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ANA ETHICS 7 to 9.pptx

  1. © 2015 American Nurses Association
  2. PROVISIONS 7-9, COMMITMENT BEYOND INDIVIDUAL PATIENT ENCOUNTERS Slide Deck 3 © 2015 American Nurses Association
  3. 3 What do we mean by “commitment beyond individual patient encounters”? Provisions 7-9 focus on the expanded duties of the nurse and the nursing profession in advancing nursing and health care nationally and globally. Provisions 7-9, Commitment Beyond Individual Patient Encounters
  4. The nurse, in all roles and settings, advances the profession through research and scholarly inquiry, professional standards development, and the generation of both nursing and health policy. Interpretive Statements 7.1 Contributions Through Research and Scholarly Inquiry 7.2 Contributions Through Developing, Maintaining, and Implementing Professional Practice Standards 7.3 Contributions Through Nursing and Health Policy Development 4 Provision 7
  5. Knowledge development advancing the body of nursing science.  All nurses engage in scholarly activity by providing evidence-informed practice.  Nurse researchers follow national/international standards for conducting research with human participants.  All research must be approved by institutional review boards (IRBs) in compliance with national standards.  Patient welfare must never be jeopardized for research findings. 5 7.1 Contributions Through Research and Scholarly Inquiry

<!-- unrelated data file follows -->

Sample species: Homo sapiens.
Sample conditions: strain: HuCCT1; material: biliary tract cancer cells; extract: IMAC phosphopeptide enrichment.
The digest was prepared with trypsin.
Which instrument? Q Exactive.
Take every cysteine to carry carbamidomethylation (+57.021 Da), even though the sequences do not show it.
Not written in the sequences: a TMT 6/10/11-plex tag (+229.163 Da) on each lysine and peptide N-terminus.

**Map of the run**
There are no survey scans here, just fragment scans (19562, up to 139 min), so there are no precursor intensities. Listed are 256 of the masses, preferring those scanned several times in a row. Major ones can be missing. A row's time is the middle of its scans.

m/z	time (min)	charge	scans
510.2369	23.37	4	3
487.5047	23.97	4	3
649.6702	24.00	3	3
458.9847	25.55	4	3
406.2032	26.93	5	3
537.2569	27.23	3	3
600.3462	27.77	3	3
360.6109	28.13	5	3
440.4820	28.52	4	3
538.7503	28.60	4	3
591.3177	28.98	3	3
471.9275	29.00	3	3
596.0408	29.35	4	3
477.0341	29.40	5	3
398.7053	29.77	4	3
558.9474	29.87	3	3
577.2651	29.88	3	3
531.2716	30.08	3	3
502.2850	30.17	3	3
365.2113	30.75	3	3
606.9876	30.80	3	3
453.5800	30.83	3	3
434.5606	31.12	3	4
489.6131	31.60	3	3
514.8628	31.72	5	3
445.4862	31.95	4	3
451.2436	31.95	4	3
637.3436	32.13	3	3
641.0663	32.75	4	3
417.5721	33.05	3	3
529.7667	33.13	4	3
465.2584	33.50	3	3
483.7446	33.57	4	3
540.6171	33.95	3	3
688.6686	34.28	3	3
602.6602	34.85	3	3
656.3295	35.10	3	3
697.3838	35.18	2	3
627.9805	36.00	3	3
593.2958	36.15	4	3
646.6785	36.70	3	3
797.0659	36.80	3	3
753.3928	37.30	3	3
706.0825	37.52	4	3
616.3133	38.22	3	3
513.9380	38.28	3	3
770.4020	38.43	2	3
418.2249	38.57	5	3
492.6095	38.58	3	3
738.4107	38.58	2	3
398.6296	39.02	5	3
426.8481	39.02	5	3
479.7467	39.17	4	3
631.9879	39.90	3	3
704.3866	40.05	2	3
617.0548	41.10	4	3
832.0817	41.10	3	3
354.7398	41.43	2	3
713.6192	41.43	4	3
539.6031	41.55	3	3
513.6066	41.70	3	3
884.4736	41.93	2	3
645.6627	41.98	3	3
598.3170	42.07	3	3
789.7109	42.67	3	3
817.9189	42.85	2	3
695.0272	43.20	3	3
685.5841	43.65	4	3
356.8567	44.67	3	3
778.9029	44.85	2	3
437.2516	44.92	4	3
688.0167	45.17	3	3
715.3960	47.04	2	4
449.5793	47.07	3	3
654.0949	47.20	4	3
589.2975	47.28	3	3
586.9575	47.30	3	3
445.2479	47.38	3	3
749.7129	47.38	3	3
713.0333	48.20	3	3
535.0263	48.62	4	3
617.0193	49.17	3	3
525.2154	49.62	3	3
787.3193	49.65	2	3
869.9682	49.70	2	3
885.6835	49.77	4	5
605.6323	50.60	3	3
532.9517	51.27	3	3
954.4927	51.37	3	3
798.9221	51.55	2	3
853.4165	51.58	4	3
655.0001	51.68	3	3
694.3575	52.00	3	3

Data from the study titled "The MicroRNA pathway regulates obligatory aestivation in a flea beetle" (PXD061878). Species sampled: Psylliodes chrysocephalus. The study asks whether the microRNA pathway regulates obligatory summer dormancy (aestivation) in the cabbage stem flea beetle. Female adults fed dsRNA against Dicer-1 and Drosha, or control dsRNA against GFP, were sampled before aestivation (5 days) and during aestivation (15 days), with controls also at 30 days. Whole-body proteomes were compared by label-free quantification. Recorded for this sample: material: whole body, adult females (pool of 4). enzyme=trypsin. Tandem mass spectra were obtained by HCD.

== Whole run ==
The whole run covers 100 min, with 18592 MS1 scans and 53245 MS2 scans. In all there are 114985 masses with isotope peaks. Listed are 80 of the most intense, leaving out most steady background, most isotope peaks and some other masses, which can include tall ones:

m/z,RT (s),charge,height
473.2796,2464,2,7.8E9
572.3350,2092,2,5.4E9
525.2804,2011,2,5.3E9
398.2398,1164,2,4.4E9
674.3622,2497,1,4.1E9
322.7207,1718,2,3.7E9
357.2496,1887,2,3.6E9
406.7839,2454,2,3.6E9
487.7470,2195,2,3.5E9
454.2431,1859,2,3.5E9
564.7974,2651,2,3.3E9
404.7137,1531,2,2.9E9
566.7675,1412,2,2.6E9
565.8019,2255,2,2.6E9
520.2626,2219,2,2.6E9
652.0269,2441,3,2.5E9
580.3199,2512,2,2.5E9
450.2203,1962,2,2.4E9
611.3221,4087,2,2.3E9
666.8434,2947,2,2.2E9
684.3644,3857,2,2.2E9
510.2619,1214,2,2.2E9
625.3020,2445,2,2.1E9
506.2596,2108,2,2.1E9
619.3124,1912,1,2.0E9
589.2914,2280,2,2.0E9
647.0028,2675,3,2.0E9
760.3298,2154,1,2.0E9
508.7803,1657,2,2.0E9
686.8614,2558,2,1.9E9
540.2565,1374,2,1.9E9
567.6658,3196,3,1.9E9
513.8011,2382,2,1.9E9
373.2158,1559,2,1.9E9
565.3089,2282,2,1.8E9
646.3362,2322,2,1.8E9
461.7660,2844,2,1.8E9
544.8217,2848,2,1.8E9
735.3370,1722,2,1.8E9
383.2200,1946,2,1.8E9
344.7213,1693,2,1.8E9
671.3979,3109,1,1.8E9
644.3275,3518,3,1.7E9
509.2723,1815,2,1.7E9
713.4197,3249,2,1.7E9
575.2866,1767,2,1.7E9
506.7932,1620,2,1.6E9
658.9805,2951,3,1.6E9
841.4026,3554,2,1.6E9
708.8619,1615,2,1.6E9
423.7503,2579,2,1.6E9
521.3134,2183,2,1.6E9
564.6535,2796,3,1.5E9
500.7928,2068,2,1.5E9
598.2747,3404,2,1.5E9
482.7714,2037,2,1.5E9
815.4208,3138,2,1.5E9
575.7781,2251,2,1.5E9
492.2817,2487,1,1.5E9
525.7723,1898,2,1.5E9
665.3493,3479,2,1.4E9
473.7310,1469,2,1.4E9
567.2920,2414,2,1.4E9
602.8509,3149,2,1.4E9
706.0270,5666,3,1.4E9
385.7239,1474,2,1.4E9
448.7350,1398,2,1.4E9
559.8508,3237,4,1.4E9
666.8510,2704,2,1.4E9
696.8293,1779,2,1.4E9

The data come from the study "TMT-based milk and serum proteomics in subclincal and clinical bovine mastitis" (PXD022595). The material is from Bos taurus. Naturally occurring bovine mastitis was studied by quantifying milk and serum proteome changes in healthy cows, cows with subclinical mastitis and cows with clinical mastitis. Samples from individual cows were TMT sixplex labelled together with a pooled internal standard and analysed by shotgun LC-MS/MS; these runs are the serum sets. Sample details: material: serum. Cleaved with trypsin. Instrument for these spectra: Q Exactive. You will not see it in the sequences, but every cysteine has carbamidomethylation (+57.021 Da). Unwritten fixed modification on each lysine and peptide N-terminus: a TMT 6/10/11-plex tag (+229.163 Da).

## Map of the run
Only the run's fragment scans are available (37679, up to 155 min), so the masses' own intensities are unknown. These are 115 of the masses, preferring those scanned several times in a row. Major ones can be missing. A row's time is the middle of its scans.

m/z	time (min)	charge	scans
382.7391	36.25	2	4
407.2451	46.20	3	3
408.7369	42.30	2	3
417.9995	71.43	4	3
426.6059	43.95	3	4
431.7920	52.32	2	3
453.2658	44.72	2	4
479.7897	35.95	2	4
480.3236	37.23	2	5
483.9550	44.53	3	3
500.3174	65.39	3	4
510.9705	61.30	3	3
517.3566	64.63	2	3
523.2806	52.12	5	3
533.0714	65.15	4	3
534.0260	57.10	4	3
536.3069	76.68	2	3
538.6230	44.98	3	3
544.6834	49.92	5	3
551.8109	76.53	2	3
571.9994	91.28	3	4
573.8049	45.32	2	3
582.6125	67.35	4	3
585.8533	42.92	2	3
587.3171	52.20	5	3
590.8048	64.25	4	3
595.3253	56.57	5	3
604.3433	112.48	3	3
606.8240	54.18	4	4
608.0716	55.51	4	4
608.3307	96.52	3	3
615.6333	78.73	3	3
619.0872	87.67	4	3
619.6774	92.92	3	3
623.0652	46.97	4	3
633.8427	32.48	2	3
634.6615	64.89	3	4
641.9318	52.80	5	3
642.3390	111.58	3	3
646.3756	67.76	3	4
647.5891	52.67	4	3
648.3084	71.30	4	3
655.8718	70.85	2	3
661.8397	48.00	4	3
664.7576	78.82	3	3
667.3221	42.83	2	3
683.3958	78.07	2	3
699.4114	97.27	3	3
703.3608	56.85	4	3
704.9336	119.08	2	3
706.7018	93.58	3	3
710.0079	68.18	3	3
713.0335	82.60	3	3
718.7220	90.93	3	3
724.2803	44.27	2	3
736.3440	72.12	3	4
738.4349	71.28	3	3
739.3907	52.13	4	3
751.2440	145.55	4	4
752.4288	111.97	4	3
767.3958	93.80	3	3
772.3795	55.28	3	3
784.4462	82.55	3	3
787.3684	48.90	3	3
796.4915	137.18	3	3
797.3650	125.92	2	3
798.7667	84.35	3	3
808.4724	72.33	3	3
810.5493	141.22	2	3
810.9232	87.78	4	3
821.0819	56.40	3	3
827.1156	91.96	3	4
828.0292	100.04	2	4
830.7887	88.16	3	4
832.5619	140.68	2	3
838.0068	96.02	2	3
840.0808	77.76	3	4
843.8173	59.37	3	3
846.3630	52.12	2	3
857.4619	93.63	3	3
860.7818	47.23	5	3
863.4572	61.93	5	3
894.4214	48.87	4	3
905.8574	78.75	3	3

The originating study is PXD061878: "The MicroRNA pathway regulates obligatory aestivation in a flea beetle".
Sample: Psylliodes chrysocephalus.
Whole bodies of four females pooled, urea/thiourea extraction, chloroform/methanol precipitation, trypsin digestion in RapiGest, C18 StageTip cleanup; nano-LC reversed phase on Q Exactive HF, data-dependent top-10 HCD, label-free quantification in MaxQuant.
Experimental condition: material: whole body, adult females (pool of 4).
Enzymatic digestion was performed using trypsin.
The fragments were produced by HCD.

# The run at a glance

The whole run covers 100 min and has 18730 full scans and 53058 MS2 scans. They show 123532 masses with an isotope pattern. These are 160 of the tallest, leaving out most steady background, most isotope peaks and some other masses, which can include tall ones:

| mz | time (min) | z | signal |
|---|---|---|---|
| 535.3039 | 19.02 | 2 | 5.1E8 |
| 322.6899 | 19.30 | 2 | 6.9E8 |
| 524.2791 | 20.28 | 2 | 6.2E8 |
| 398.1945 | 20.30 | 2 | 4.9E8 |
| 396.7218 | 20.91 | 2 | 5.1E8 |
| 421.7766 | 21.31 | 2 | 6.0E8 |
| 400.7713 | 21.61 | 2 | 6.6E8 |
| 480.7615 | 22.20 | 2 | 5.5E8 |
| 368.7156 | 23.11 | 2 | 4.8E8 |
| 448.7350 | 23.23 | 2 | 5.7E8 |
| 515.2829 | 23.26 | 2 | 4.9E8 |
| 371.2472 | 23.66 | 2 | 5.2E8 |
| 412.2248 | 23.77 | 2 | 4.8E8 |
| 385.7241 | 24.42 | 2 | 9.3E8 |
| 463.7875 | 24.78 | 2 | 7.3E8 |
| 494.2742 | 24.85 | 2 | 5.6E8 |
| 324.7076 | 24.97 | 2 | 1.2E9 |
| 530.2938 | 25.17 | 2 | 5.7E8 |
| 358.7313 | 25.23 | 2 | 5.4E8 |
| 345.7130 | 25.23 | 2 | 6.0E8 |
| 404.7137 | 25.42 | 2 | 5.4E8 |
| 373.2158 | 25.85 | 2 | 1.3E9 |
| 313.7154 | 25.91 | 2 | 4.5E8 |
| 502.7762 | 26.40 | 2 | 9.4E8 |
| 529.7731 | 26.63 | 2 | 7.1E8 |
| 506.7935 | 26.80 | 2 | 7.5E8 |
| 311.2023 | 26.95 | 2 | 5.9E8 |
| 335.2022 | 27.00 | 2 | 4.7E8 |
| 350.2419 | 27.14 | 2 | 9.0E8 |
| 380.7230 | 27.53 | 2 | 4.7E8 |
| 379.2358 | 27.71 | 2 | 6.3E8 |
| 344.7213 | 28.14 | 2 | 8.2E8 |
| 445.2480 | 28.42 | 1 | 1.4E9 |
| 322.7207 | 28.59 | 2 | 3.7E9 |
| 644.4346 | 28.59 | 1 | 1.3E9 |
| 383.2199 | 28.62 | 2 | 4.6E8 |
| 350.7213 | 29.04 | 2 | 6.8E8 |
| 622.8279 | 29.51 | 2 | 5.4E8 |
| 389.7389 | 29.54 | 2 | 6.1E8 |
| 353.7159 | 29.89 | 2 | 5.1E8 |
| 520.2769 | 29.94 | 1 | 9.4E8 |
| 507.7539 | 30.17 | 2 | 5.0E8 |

6. Do not generally have access to government or private resources to meet basic needs:  Low-income persons  Underserved populations  People with disabilities  Elderly persons  Children  Prisoners  Homeless persons  Mentally ill persons 6 Vulnerable Populations
  7.  Should a study be judged by today’s ethical standards or the standards applied at the time of the study?  Were participants informed and did they comprehend risks?  Did the research knowingly cause harm?  Was harm a direct and foreseen result of the study or of some other factors?  Did experimentation continue after harmful results were known?  Was help available to subjects after the study?  Were results suppressed, falsified or destroyed? 7 Questions to Ask About Ethics of Research Studies
  8. What are the implications of a research survey of Alzheimer’s patients?  How could informed consent be obtained?  How valid would verbal responses to a survey be?  What steps could be taken to make such a study ethically acceptable and meaningful? 8 Questions to Ask about Ethics of Research Studies
  9. Research Ethics Committees: Safeguard Dignity, Rights, Safety and Well-being of All Research Participants Professionals’ Use of Responsible Advocacy Research Ethics Committees: Ensure High-Quality Research That Offers Benefits to Participants, Services and Society AVOID: Exploitation, Coercion and Exclusion and Discrimination Informs Policy and Service Provision Seek Active Involvement of Service Users Volunteer to Participate Informed Consent Paternalism Facilitative Autonomy Justice Right to Withdraw 9 Nonmaleficence Research With Marginalized Subjects Beneficence Right to Information
  10. Scope and standards inform practice in multiple specialties and all settings.  Practice environments should facilitate implementation of these standards.  Standards should be woven through any nursing program curriculum. 10 7.2 Contributions through Developing, Maintaining and Implementing Professional Practice Standards
  11. Nurses must advocate for health policies through institutional, local, regional, state, and national initiatives to improve quality of life for populations.  Health policy advocacy should be included in nursing curricula.  Nurses are more powerful when their voices are combined through professional organizations. 11 7.3 Contributions through Nursing and Health Policy Development